After he explained the metaphysical cause of illness to someone according to what Oyasama had taught him, the person retorts that he doesn’t remember ever doing anything wrong. Ueda Yoshinaru sensei mentions that it is quite common for people to become upset in such a situation and make a similar claim (1976, p. 42).
Despite having already traveled 12 kilometers (7.45 miles) from the Residence to help this man, Naokichi is modest and honest enough to say he did not know how such a situation could be accounted for and goes to Oyasama for further instructions. He then returns to the ill man’s side to share what Oyasama explained to him. It is said the ill man is profoundly convinced with the explanation that illness stems from wrongful uses of the mind that have been overlooked and this allowed him to make a full recovery.
“Dust” is often used in Tenrikyo Scripture and other writings as a metaphor to describe thoughts that run counter to the fulfillment of God’s purpose for creation (the so-called Joyous Life). The explanation that dust naturally accumulates even when one seals up a newly-built home so nobody or nothing can enter suggests that having thoughts that hamper one from attaining the Joyous Life are a natural part of living life.
Dust is considered a natural byproduct of a mind that is given free reign. A Tenrikyo publication entitled Ikiru kotoba (Living words) explains, “We are not told to keep dust from piling up but rather told of the importance of taking the initiative to sweep these dusts away” (p. 140).
Such a sentiment offers credence to the claim that there is no concept of “sin” in Tenrikyo and echoes an oft-cited Ofudesaki verse. Nevertheless, although God is said to harbor no ill will or blame against humanity for collecting dust of the mind, it can be argued that people who ought to know better will be held accountable if they lack the vigilance required to keep this dust at bay.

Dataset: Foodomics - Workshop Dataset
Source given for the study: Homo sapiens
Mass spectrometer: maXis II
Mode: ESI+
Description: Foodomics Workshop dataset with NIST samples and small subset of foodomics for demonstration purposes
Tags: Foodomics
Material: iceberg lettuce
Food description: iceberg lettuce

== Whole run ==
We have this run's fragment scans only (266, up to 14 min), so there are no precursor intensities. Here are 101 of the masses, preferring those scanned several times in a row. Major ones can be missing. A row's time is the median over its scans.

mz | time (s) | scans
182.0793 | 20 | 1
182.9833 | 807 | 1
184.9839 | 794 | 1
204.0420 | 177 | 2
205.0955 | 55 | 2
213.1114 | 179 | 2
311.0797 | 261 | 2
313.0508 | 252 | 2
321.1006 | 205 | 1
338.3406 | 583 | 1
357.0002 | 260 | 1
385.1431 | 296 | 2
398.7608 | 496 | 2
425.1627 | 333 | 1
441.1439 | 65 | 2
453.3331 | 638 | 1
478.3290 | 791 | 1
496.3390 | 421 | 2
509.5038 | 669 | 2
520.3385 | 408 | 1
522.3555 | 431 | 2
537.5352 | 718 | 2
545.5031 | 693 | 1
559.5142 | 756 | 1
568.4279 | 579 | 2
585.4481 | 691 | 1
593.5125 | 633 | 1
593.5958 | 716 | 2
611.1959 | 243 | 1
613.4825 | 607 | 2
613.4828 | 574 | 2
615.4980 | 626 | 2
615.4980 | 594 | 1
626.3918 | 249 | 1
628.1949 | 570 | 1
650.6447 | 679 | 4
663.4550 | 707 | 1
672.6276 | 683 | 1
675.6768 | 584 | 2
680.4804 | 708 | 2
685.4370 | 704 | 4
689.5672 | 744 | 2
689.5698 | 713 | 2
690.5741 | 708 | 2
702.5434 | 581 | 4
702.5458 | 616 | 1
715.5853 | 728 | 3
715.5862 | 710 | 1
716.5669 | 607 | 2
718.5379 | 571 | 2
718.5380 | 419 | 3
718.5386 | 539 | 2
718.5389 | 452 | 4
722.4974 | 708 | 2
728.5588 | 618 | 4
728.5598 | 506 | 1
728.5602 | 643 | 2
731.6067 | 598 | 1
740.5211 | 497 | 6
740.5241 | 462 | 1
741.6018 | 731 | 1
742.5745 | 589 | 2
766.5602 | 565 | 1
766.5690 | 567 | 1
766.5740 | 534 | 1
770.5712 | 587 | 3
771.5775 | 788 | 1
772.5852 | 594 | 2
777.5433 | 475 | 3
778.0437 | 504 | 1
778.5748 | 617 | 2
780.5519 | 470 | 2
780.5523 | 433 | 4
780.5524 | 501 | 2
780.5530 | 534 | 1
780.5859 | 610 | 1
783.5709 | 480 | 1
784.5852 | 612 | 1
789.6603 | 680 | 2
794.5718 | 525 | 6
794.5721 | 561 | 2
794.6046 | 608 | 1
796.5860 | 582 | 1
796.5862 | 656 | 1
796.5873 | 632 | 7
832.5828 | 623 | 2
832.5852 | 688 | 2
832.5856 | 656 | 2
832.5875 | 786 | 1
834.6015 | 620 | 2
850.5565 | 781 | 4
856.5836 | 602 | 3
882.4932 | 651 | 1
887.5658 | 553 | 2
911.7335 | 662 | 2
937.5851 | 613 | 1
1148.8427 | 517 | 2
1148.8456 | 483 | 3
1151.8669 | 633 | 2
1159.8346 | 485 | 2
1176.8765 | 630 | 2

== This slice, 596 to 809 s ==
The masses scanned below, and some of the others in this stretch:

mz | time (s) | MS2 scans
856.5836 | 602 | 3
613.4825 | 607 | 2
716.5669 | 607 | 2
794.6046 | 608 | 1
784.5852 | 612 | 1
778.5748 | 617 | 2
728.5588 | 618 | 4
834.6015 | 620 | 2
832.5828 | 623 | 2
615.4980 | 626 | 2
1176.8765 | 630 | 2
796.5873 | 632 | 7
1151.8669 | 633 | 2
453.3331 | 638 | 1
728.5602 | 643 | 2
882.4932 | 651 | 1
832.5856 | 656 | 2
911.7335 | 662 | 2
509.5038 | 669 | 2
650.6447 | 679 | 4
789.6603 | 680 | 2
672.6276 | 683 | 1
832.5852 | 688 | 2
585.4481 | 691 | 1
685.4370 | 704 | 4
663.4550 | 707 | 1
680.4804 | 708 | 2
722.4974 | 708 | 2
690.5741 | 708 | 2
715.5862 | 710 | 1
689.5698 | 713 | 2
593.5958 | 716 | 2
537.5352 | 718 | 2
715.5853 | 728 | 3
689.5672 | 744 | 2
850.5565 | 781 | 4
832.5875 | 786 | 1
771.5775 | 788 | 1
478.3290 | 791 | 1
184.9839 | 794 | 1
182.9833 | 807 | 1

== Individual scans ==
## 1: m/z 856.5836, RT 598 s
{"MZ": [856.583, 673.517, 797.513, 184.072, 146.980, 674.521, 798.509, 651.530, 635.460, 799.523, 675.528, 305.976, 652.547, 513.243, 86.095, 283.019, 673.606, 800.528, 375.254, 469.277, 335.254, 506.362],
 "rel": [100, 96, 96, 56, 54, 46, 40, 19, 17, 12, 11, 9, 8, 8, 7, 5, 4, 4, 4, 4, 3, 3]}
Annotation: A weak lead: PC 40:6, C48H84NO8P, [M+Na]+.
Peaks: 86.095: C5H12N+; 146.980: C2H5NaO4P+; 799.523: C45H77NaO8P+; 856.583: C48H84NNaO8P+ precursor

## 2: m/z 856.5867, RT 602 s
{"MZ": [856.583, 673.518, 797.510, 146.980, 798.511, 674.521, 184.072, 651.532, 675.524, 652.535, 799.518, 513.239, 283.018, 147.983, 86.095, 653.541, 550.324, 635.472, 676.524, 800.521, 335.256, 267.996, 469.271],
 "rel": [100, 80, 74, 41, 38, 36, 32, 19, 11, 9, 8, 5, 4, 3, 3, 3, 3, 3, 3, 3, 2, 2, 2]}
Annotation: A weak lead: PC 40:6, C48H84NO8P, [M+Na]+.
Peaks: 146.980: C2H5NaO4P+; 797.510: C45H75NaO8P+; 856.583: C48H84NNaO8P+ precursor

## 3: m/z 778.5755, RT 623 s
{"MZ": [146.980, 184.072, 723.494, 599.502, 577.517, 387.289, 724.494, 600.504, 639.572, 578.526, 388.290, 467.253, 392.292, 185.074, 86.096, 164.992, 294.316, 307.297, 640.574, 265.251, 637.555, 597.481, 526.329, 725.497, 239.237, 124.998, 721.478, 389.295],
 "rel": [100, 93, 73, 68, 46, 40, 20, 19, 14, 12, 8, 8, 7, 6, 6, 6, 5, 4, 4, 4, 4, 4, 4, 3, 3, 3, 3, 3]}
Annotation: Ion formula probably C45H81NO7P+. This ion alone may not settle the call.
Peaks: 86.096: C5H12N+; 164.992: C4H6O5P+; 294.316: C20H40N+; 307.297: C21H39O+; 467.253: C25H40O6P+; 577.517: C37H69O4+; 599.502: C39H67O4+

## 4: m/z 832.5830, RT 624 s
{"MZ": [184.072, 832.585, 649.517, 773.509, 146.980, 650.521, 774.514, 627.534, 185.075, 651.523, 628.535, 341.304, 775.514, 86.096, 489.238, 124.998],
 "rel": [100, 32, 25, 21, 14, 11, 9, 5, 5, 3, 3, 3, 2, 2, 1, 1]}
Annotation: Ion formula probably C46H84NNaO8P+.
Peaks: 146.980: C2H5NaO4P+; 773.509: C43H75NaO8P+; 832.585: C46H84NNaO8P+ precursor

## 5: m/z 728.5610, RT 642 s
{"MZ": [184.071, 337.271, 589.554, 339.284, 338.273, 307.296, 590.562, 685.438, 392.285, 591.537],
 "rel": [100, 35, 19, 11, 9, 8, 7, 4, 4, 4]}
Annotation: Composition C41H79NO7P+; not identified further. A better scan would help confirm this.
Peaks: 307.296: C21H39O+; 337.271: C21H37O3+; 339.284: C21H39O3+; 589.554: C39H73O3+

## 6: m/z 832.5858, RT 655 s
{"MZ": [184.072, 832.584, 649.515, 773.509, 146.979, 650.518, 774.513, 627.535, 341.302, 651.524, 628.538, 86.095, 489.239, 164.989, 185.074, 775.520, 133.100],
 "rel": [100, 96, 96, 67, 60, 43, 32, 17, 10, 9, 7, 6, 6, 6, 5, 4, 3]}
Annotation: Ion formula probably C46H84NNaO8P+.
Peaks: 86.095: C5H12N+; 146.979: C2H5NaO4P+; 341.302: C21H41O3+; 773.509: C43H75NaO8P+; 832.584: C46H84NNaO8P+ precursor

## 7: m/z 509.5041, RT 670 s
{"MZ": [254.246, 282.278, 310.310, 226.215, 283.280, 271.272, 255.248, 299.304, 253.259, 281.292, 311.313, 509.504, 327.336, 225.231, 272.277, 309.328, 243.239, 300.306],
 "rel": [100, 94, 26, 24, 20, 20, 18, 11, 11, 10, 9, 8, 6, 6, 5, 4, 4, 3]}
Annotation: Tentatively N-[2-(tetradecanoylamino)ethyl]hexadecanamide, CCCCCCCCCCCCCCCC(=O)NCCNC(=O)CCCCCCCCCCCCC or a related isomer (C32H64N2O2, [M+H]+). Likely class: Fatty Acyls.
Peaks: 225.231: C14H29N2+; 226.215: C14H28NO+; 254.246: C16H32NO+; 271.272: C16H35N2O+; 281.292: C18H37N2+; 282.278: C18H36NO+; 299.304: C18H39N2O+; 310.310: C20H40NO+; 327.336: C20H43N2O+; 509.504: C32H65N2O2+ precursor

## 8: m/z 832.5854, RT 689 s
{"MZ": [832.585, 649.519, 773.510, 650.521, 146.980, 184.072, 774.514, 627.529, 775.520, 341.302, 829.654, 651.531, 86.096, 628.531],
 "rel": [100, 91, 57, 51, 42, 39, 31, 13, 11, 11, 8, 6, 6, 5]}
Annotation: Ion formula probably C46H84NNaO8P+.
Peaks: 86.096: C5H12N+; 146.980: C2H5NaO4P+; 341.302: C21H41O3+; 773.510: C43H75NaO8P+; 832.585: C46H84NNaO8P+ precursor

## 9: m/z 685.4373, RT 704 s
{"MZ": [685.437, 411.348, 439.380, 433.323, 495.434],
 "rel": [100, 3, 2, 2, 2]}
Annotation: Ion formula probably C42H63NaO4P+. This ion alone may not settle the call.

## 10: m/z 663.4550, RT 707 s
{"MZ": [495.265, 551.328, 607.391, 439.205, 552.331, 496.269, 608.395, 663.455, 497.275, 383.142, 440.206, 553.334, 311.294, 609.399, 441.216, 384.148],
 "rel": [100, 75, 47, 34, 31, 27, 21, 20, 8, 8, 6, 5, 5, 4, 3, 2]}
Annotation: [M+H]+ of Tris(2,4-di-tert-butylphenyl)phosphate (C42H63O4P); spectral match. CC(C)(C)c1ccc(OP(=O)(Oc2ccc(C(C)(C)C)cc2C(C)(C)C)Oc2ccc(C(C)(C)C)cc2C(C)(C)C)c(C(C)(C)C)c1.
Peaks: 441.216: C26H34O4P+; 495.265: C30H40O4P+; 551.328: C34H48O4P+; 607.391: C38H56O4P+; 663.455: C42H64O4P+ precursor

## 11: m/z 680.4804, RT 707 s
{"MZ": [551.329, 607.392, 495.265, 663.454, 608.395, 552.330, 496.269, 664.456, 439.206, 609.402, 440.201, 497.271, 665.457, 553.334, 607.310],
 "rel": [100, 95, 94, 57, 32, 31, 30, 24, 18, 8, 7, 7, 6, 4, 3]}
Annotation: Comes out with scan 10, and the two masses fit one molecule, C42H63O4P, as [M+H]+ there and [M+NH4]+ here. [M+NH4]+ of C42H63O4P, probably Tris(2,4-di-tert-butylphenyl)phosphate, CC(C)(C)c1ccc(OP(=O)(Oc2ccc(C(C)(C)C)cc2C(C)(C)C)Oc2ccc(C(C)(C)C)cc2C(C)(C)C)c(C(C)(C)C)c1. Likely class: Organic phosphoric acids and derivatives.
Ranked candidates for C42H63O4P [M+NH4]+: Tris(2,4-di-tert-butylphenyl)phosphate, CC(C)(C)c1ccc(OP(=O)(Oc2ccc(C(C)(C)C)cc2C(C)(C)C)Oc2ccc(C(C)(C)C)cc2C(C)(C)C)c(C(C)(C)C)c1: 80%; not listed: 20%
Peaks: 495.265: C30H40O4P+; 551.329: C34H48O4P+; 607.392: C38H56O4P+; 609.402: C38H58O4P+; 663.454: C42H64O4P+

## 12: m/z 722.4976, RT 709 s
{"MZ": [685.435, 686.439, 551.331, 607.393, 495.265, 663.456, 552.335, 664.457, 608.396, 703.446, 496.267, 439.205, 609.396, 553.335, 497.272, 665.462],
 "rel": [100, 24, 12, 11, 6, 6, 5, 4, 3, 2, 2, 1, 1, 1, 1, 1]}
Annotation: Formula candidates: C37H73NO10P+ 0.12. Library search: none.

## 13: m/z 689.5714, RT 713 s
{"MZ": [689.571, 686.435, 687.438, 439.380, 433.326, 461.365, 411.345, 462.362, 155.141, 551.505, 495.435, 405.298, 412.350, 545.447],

Further, as mentioned in the explanation attributed to Oyasama, people tend to notice and sweep away (correct) the major sources of dust while overlooking what is difficult to see. Thus, it is this fine dust that has the most potential to “stain” one’s mirror of perception.
It must be mentioned that the mirror described in Anecdotes no. 130 must have referred to one made from bronze or some other metal (Inoue 2003, p. 184; Fukagawa 2006, p. 169) since those made from glass were not yet commonly in use at the time. Such a mirror had to be wiped or polished frequently or it would stain and become unusable.
To close on a minor note, I have been linking to Sawa’s blog so readers could refer to the Japanese originals if they wished but with I’ve caught up and surpassed him with this post. The only other place online I am aware of that has the Japanese Anecdotes of Oyasama in its entirety is the website of Washimisu Bunkyokai.
While this is a great site for anyone who can read Japanese (it has the entire Osashizu online among other offerings), there is the drawback that selections from Anecdotes do not each have a web address of their own but are offered in chunks of 20 at a time. Here is the link for Anecdotes no. 121 to 140.
Fukagawa Harumichi. 2006. “Shinkō to rinri: 130 ‘Chiisa na hokori wa’.” In Itsuwa-hen ni manabu iki-kata 2. Tenri: Tenri Daigaku Oyasato Kenkyūsho, pp. 163-175.
Inoue Akio. 2003. “Uchigura no danji-teki kaishaku.” In Itsuwa-hen ni manabu iki-kata, pp. 151-196.
Takai Hisatarō. 2008. “Itsuwa no kokoro tazunete: gendai ni ikiru Oyasama no oshie 5.” Tenri jihō No. 4089 (July 27, 2008), p. 3.
Tenrikyō Dōyūsha, ed. 1995. Ikiru kotoba: Tenrikyō kyōso no oshie. Tenri: Tenrikyō Dōyūsha.
Tenrikyō Seinenkai, ed. 2006. “Oyasama: chiisa na hokori ga shimi konde.” Taimō 450 (June 2006), pp. 16-17.
Ueda Yoshinaru. 1976. “Kōhon Tenrikyō Oyasama-den itsuwa-hen ni tsuite.” Michi no dai 65 (May 1976), pp. 26-43.
Sato Koji’s Omichi no joshiki: Sweeping Dusts
Takano Tomoji. Disciples of Oyasama, Foundress of Tenrikyo, pp. 79-82
 Information from this and the first paragraph of the next section have been paraphrased/translated from Takai 2008.
 Assumingly, Naokichi must have said something along the lines of how the source of all illness comes from the mind/heart (Mikagura-uta Song Ten, verse ten; Ofudesaki I:24).
Among all humankind, there is no one who is evil. It is only a bit of dust stuck on (I:53).
You must log in to post a comment.